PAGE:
Always be upfront with the parents. if the student is struggling academically or if behavior is affecting their learning, it's okay to share this information. These types of conversations can be positive as well!

If there is an academic issue, explain what you are doing to improve their child's progress. You can also offer ideas for the parents to help, too. This is a great opportunity to invite them to be your partner in their child's education.

  • “Johanna is struggling with multiplication and division as you can see from her test scores. I've been meeting with her in the morning, along with a few other students, who need extra math support. We also use several math websites in our classroom for extra practice. Let me share a list of them with you so she can log in at home too!"

In this way, you give parents the appropriate information (which may be negative) without making them feel as if their child is a problem.

Using a Parent-Teacher Conference Form to gather your thoughts and data before the meeting makes these types of conversations easier.

TIP #3 - Treat Parents As Partners

You spend a large portion of the day with your students. It's almost as if you're co-parenting. This means teachers and parents need to treat each other with respect and try to develop a positive relationship.

parent shaking hands with teacher at parent-teacher conference

Making sure parents feel like partners in their child's education is essential. You need them! You need them to reinforce skills the student learn during the school day. You need them to help the student with skills he or she may be struggling with. You need them to have your back if and when a difficult situation arises. The parent-teacher conference is the perfect opportunity to build this kind of strong relationship. Here are some ways you can do that:

  • Ask the parents if they have any areas of concern or hopes for their child. Parents often see a different side of the student at home. They have known their child way longer than you and probably have some things to share that you aren't aware of.

  • Ask the parents for advice - don't just give it. All teachers need help sometimes and it’s okay to ask the parent for it. If there are specific concerns to be addressed, invite the parent to help develop an action plan. This makes for a very productive conference.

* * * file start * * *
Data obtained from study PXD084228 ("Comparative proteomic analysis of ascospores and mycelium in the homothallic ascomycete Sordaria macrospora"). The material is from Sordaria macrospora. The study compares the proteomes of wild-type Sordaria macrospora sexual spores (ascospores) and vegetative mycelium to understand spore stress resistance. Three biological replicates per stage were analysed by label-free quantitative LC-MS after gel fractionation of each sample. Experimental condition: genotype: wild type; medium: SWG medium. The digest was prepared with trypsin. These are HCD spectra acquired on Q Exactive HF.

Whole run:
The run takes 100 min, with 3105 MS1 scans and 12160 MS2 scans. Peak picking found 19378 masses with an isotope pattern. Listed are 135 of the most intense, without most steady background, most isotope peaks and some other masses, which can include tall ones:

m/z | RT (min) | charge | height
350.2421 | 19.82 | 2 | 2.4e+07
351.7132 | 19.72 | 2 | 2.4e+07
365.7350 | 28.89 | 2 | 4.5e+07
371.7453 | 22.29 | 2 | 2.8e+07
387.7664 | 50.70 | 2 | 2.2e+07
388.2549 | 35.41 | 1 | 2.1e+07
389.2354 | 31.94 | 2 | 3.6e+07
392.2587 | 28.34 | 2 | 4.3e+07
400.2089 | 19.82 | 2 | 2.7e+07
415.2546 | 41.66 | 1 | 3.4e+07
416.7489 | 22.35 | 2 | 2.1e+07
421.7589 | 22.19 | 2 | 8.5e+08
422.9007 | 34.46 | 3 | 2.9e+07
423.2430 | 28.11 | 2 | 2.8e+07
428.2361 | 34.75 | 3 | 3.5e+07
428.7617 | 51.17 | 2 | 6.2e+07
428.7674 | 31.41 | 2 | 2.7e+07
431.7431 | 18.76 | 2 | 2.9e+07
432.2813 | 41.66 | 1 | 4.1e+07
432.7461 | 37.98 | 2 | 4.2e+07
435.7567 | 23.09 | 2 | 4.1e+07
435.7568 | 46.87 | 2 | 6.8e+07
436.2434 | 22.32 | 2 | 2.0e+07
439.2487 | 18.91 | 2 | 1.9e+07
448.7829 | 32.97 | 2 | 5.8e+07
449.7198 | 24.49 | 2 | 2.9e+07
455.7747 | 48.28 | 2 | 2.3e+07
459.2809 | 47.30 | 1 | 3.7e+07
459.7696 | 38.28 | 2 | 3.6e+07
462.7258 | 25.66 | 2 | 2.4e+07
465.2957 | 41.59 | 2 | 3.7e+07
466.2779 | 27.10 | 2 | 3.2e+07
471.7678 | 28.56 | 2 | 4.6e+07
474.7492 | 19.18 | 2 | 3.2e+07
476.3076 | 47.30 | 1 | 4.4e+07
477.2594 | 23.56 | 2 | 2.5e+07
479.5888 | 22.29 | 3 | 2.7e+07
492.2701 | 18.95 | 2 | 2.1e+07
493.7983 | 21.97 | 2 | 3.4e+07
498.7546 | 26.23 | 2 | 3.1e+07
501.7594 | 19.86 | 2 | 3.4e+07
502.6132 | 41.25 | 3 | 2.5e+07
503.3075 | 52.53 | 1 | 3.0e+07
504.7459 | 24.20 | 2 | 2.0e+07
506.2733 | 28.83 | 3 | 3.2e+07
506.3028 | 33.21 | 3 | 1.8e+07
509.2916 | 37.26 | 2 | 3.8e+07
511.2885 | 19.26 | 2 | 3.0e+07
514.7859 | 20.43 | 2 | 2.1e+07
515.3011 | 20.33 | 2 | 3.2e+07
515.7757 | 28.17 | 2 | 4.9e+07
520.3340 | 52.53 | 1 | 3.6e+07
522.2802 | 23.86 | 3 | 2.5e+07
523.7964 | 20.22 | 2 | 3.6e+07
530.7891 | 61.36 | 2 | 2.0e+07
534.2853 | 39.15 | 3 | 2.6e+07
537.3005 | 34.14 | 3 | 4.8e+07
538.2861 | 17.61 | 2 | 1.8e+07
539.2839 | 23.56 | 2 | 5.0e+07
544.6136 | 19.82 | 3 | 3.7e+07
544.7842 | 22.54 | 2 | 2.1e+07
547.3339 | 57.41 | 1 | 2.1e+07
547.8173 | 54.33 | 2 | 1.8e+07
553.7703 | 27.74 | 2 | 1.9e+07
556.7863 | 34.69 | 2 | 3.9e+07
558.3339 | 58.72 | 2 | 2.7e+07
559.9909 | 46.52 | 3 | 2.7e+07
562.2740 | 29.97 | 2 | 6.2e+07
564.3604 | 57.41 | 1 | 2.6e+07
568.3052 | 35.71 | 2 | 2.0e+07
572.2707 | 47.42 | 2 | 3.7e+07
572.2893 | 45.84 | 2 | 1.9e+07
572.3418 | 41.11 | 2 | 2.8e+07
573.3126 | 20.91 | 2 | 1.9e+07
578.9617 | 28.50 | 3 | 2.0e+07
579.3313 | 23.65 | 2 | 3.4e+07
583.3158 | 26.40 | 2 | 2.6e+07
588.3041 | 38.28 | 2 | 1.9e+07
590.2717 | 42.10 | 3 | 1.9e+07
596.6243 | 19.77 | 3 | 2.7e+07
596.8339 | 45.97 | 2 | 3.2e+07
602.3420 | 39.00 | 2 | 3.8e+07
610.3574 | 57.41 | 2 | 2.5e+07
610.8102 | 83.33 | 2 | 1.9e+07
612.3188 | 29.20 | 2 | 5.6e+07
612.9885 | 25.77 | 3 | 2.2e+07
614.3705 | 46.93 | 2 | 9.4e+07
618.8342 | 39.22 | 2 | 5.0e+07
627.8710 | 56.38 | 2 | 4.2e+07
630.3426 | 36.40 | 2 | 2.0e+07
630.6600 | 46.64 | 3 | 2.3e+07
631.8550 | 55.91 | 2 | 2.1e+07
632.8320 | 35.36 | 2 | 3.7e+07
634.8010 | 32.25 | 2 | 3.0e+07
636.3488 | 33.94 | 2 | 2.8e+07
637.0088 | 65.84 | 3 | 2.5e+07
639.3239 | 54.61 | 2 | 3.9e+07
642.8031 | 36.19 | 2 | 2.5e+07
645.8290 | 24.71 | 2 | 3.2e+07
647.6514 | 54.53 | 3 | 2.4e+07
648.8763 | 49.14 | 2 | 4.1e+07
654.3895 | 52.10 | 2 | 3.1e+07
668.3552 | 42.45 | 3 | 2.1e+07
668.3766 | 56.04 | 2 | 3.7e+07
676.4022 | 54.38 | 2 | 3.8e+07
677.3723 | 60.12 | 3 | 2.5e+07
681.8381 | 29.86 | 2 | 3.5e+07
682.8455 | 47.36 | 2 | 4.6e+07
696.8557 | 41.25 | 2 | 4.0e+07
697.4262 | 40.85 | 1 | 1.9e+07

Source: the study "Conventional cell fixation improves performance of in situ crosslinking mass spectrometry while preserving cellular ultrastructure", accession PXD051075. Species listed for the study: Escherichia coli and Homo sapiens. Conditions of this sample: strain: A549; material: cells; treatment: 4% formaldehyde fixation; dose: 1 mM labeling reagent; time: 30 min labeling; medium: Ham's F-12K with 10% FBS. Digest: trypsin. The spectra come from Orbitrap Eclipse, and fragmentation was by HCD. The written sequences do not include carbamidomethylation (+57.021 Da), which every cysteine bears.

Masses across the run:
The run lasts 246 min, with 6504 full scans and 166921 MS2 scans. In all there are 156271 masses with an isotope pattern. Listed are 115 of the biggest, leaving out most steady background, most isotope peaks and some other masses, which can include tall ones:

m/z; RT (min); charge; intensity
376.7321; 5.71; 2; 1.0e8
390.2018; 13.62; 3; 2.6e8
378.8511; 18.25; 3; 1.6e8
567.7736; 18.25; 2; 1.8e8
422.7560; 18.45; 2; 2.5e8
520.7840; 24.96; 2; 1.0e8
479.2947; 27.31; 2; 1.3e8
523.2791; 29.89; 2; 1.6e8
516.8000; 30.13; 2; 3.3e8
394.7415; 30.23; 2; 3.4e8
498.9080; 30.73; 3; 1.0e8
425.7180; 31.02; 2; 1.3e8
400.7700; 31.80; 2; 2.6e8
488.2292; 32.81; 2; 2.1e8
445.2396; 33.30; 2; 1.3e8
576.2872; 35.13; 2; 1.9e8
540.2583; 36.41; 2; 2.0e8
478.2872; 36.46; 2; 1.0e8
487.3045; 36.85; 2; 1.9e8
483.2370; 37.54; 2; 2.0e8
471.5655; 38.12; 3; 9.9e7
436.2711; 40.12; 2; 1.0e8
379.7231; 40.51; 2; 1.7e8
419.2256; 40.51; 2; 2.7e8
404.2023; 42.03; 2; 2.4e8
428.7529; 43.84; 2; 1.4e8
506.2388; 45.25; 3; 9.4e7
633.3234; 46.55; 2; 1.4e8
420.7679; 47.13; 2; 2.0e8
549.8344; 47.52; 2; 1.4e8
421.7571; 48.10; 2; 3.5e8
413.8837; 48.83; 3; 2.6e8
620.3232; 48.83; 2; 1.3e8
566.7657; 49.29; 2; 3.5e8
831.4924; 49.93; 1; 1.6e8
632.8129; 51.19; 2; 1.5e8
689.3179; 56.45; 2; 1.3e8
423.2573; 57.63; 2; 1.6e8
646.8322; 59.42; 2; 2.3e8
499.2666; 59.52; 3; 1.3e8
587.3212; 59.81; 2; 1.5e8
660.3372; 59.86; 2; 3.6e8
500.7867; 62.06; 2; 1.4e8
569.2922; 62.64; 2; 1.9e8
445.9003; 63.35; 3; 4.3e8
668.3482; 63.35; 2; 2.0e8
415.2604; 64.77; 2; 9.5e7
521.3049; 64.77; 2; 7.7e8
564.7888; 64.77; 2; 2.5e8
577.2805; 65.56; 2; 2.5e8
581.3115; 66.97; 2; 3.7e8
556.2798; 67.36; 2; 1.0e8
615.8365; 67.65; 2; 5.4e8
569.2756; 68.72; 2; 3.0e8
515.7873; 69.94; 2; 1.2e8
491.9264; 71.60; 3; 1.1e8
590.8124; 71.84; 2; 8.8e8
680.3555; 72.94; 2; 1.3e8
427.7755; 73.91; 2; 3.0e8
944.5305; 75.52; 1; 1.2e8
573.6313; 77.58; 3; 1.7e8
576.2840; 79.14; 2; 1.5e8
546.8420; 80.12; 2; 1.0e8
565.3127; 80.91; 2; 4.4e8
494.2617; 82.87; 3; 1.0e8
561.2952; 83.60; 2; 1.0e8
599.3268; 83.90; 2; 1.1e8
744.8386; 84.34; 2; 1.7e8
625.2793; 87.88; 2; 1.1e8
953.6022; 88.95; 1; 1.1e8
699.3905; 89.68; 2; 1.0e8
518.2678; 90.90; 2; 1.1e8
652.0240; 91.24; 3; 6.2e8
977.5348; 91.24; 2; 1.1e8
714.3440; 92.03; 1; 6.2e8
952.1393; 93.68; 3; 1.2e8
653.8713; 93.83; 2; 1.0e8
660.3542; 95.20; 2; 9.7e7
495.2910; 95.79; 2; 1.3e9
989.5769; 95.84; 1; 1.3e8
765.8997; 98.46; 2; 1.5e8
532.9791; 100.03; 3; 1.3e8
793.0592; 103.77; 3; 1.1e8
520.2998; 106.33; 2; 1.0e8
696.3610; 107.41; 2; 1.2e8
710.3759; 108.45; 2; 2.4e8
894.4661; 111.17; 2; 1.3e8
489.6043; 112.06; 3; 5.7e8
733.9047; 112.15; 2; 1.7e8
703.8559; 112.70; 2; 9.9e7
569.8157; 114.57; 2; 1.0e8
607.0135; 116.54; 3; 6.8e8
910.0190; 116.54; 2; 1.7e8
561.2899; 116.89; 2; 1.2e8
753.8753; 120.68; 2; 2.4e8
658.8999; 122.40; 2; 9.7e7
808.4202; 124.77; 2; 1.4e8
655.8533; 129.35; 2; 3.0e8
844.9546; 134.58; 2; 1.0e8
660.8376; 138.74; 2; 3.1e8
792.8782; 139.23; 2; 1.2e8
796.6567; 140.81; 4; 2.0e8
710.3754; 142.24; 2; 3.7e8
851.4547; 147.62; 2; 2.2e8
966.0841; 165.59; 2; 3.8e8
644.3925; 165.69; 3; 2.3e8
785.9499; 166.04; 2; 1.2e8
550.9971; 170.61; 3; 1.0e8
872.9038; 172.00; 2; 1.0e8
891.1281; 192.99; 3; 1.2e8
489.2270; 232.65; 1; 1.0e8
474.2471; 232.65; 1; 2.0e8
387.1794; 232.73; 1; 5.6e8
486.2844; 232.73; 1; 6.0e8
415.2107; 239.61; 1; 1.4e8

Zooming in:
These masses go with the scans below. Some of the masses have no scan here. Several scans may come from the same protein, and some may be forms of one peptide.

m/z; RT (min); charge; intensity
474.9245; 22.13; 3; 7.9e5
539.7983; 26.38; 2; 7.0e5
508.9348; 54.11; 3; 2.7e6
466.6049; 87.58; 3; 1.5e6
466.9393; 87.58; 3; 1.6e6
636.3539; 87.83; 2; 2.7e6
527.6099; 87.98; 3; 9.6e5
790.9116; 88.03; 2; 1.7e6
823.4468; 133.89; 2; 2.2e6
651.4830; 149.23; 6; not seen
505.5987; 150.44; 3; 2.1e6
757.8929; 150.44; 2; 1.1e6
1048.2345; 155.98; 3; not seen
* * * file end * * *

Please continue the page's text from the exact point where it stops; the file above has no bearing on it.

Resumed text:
• Always thank the parents for being supportive - even if you don't see eye to eye. Parents are trying to support their child the best they know how. You may not agree with their decisions or the comments they make. They may not agree with the decisions you've made or the information you share. But you need to remember, they are advocating for their child. Thank them for that!

​After the Conference

At the end of the conference, be sure to give parents your contact information in case they have any follow-up questions. I prefer to provide my email address because I like to have a written record of any parent contact. I have found that giving out my phone number often results in phone calls during the school day that I can't take. Always send home a copy of your meeting notes. This will refresh the parent's memory of what you talked about and remind them of any suggestions you might have provided. Finally, invite them to a follow-up meeting if it's needed. If you are monitoring a student's progress in response to interventions, it's critical that you keep the parents informed. There shouldn't be any ugly surprises when report cards come out. Consider posting your conference schedule on your website or including it in your classroom newsletter. If parents know ahead of time when you'll be holding meetings, they will be more likely to show up.

I use an online meeting scheduler with time slots that they can sign up for themselves. It makes scheduling conferences much easier! One I really like is SignUpGenius but it does have a small monthly fee. For a totally free option, you can try out

online sign up form for parent teacher conferences

Meeting with parents for the first time can seem scary. But if you are prepared and use these parent teacher conference tips for teachers, it can be a very positive experience!